The Series Project: Fast & Furious (Part 1)
The Fast and the Furious: Tokyo Drift (dir. Justin Lin, 2006)
This is the only film without Paul Walker, and Vin Diesel only appears in a cameo. It deals with an all new set of characters and only seems to be related to the other films in its illegal car racing theme. At least until that cameo. I guess the streets of America weren't interesting enough, so we had to pack our bags and ship off to Tokyo. Only the lead character is still white, the love interest is still an olive-skinned Latina, there's still a wise-cracking black character, and the suave Asian is actually not Japanese. Multi-culti, yo.
The lead this time around is the ultra-Southern Sean Boswell (Lucas Black), a teenager who looks to be about 27. When he gets into trouble for illegal street racing, he is forced to movie to Tokyo to stay with his Navy dad. He instantly falls in with the Tokyo racing crowd. The “drift” of the title is the slang term for the controlled skids required to spin fast cars quickly around tight corners in Tokyo's cramped parking structures. This is the only film that drifting will play into racing in any sort of meaningful way.
Sean runs afoul of a yakuza brat named DK(Brian Tee) and finds himself in debt with a benevolent hustler named Han (Sung Kang) who will appear in future sequels. His wisecracking black buddy is played by Bow Wow. He also develops eyes for Neela (Peruvian actress Nathalie Kelley, a considerable step down from the actresses we've grown accustomed to). The story will illogically boil down to a Big Race against the yakuza.
Looking over the cast, I'm surprised at how few Japanese actors are present. To make up for it, Tokyo Drift hits up fistfuls of clichéd Japanese iconography. The harajuku girls, the pachinko parlors, the capsule hotels, the sumo, the varied vending machines, the hashi (I've decided I'm trying to stay away from the more common but more racist “chopsticks.”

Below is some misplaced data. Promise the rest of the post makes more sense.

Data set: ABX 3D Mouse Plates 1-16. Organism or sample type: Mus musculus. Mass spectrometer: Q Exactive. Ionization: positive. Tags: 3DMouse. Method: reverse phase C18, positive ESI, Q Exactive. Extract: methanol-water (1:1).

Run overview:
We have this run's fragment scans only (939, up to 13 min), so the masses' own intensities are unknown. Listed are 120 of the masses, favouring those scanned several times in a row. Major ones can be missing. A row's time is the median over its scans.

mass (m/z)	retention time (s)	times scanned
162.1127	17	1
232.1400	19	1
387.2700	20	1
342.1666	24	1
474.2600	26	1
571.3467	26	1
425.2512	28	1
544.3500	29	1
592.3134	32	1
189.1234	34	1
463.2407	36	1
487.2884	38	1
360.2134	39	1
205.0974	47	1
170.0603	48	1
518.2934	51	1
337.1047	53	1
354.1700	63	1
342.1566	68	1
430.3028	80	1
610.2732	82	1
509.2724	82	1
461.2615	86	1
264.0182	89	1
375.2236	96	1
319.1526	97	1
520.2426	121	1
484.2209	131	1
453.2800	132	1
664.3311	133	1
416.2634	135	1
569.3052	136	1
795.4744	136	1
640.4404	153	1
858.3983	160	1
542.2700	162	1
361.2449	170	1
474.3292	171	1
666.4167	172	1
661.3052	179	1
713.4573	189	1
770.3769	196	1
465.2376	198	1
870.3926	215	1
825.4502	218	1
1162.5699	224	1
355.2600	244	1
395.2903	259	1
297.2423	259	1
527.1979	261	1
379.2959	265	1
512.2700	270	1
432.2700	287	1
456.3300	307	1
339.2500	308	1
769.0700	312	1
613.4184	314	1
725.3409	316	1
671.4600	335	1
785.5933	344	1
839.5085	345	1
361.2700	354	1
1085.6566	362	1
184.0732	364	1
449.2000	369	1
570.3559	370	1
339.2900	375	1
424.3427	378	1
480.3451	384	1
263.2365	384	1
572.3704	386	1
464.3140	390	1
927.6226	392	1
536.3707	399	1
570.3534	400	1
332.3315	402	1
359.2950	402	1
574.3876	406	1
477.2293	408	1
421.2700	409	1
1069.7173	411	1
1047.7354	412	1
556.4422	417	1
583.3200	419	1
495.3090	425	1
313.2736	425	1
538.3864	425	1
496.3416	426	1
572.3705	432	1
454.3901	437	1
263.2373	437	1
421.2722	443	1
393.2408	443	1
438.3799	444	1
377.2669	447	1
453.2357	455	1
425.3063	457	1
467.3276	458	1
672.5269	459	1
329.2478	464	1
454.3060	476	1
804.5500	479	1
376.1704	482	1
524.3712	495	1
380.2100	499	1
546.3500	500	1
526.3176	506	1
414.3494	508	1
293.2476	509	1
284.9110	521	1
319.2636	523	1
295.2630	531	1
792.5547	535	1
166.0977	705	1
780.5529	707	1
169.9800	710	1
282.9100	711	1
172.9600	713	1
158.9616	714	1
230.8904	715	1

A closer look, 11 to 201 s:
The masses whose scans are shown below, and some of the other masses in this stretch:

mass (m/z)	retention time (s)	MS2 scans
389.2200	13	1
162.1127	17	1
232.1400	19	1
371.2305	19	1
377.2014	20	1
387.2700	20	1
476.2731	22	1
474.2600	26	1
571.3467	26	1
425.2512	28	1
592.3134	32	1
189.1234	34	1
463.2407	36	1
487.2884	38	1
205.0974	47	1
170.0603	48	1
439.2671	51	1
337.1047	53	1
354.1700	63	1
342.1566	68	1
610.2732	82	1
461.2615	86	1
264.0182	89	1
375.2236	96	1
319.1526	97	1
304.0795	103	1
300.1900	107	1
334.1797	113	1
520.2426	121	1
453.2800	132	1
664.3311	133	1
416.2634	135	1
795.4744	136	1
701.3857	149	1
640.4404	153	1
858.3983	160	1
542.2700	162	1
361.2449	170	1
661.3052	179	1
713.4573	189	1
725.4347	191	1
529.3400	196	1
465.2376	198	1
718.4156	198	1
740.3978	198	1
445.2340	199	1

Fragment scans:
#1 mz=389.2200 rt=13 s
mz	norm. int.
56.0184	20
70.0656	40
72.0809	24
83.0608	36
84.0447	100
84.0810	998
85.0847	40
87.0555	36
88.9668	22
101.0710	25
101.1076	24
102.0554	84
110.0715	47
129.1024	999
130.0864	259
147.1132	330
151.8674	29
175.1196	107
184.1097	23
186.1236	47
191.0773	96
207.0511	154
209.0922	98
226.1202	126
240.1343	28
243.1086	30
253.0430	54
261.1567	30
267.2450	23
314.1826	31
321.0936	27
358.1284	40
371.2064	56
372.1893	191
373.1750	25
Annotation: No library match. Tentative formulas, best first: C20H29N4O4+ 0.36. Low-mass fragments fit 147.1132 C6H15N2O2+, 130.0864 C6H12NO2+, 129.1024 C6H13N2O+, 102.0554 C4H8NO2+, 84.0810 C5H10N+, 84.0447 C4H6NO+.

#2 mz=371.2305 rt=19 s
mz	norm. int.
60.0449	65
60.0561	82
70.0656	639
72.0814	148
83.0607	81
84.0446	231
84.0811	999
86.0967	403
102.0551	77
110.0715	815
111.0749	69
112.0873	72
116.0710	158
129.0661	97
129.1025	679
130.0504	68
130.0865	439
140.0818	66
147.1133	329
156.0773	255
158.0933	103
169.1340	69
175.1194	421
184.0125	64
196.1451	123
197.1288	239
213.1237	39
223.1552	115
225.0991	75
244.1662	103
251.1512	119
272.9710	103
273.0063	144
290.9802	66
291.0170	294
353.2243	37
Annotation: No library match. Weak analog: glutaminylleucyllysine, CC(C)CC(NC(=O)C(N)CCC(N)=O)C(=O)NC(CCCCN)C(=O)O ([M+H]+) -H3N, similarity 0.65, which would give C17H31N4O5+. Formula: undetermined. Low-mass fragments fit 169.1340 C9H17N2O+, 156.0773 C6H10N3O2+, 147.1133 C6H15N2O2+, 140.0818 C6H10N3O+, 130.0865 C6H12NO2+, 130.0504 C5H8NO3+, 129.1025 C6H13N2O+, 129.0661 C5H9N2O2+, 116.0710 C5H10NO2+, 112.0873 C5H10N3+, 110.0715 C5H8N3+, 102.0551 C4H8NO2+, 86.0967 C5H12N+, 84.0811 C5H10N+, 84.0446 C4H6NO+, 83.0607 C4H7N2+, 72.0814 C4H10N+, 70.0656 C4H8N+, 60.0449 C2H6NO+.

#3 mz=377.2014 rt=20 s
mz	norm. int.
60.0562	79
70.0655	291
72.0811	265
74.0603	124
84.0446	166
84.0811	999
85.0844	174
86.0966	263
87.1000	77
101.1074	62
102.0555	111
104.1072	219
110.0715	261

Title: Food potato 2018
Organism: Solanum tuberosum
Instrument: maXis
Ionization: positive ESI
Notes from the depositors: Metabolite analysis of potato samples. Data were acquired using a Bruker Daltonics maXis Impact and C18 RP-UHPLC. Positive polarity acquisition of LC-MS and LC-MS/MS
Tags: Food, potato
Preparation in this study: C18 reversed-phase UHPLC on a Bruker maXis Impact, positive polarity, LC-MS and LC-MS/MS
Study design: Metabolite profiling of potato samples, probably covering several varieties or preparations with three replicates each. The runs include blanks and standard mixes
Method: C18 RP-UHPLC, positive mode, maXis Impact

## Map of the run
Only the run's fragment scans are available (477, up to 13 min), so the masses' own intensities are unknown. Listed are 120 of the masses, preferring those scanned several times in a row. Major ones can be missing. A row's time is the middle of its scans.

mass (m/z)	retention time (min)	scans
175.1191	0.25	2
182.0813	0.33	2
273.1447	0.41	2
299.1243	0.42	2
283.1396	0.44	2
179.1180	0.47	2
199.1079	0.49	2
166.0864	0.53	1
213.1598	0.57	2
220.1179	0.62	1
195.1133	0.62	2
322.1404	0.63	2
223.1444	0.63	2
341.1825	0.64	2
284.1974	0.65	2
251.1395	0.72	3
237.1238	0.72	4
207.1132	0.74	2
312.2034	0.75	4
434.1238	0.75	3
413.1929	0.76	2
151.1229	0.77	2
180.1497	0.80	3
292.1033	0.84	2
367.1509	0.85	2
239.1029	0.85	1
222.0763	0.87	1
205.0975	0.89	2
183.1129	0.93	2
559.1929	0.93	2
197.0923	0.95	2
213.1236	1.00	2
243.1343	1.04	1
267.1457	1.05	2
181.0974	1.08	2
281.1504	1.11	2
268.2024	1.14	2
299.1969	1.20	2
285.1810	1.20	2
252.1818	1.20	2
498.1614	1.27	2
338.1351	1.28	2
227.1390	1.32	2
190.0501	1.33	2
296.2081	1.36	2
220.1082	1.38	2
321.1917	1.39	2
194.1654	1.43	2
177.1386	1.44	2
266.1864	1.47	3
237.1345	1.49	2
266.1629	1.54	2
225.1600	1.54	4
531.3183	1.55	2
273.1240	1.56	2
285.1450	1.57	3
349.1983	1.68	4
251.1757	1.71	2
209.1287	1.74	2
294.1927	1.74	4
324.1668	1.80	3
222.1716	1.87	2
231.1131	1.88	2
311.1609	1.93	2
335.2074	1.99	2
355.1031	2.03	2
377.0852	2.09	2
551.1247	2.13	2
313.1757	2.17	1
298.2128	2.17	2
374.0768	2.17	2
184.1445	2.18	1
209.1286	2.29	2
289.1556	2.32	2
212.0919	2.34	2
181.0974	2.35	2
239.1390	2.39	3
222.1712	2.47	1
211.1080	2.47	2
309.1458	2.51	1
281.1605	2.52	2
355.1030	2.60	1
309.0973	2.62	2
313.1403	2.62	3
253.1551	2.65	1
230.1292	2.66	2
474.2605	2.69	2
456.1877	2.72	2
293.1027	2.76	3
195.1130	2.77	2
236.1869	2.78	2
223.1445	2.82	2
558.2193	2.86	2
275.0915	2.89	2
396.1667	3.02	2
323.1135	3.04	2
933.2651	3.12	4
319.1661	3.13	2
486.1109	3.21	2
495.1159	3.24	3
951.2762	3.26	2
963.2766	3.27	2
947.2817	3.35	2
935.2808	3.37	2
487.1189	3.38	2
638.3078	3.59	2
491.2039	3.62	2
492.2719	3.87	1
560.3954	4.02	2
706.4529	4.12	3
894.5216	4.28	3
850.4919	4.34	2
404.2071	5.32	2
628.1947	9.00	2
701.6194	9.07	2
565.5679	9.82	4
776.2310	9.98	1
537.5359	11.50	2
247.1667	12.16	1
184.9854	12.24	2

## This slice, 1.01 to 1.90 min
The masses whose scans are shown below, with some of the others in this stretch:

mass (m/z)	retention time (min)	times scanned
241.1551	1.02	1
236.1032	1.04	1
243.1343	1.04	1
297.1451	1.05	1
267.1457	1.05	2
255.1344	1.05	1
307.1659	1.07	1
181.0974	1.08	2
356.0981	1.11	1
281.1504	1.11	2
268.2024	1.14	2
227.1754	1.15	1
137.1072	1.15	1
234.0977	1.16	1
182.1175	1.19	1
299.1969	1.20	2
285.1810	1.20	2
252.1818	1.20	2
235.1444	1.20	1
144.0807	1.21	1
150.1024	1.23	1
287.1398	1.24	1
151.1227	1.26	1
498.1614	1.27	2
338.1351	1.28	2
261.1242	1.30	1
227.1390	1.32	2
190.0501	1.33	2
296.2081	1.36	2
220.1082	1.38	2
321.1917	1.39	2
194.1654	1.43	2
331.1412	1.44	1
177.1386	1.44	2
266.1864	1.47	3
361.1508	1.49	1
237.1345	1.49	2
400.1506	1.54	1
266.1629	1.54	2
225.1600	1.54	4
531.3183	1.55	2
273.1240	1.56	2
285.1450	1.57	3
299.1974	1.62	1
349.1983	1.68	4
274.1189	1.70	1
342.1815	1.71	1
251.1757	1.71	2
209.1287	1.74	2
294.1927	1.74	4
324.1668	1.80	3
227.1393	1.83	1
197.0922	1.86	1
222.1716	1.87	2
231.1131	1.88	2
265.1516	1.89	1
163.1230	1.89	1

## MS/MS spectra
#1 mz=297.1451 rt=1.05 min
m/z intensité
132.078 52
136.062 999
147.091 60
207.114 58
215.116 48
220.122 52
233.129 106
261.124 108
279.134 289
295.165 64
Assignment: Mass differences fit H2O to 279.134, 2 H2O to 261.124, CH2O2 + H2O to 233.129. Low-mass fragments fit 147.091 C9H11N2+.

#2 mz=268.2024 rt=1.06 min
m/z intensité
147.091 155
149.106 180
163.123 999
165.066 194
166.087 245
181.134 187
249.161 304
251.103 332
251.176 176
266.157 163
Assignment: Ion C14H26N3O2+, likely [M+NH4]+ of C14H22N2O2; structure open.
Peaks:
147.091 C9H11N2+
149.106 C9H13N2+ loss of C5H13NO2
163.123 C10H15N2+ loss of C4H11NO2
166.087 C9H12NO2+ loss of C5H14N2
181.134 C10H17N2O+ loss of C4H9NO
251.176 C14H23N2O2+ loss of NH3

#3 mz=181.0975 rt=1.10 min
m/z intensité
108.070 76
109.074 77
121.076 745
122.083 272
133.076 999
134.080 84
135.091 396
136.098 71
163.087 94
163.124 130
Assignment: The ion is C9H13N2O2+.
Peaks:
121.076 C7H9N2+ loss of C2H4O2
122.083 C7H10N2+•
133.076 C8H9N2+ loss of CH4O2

Han is a great character, and I understand why he was brought back to the series in future. He's a calm dude with a lot of money, a garage full of awesome cars, and what seems to be a fully functioning harem of girlfriends. He's a hustler and a crook, but we like this guy. You can tell he doesn't want to hurt anyone. It's a pity that he dies partway through the film. Not a spoiler; I think we all know he comes back. How does he die in this film, only to come back in later sequels? That's actually not going to be explained until the sixth movie.
Tokyo Drift. Pretty good, although a step back from the excess of the previous films. It's perhaps the least popular of the franchise because of its overall lack of connection. The sequels kind of retcon it, but it pretty much stands apart.
Be sure to come back next week as I explore the only bad film in the series, and what is quite easily the best. Until next week, stay fast and try not to be too furious.
Witney Seibold is the head film critic for Nerdist, and a contributor on the CraveOnline Film Channel, and co-host of The B-Movies Podcast. You can read his weekly articles Trolling, Free Film School and The Series Project, and follow him on “Twitter” at @WitneySeibold, where he is slowly losing his mind.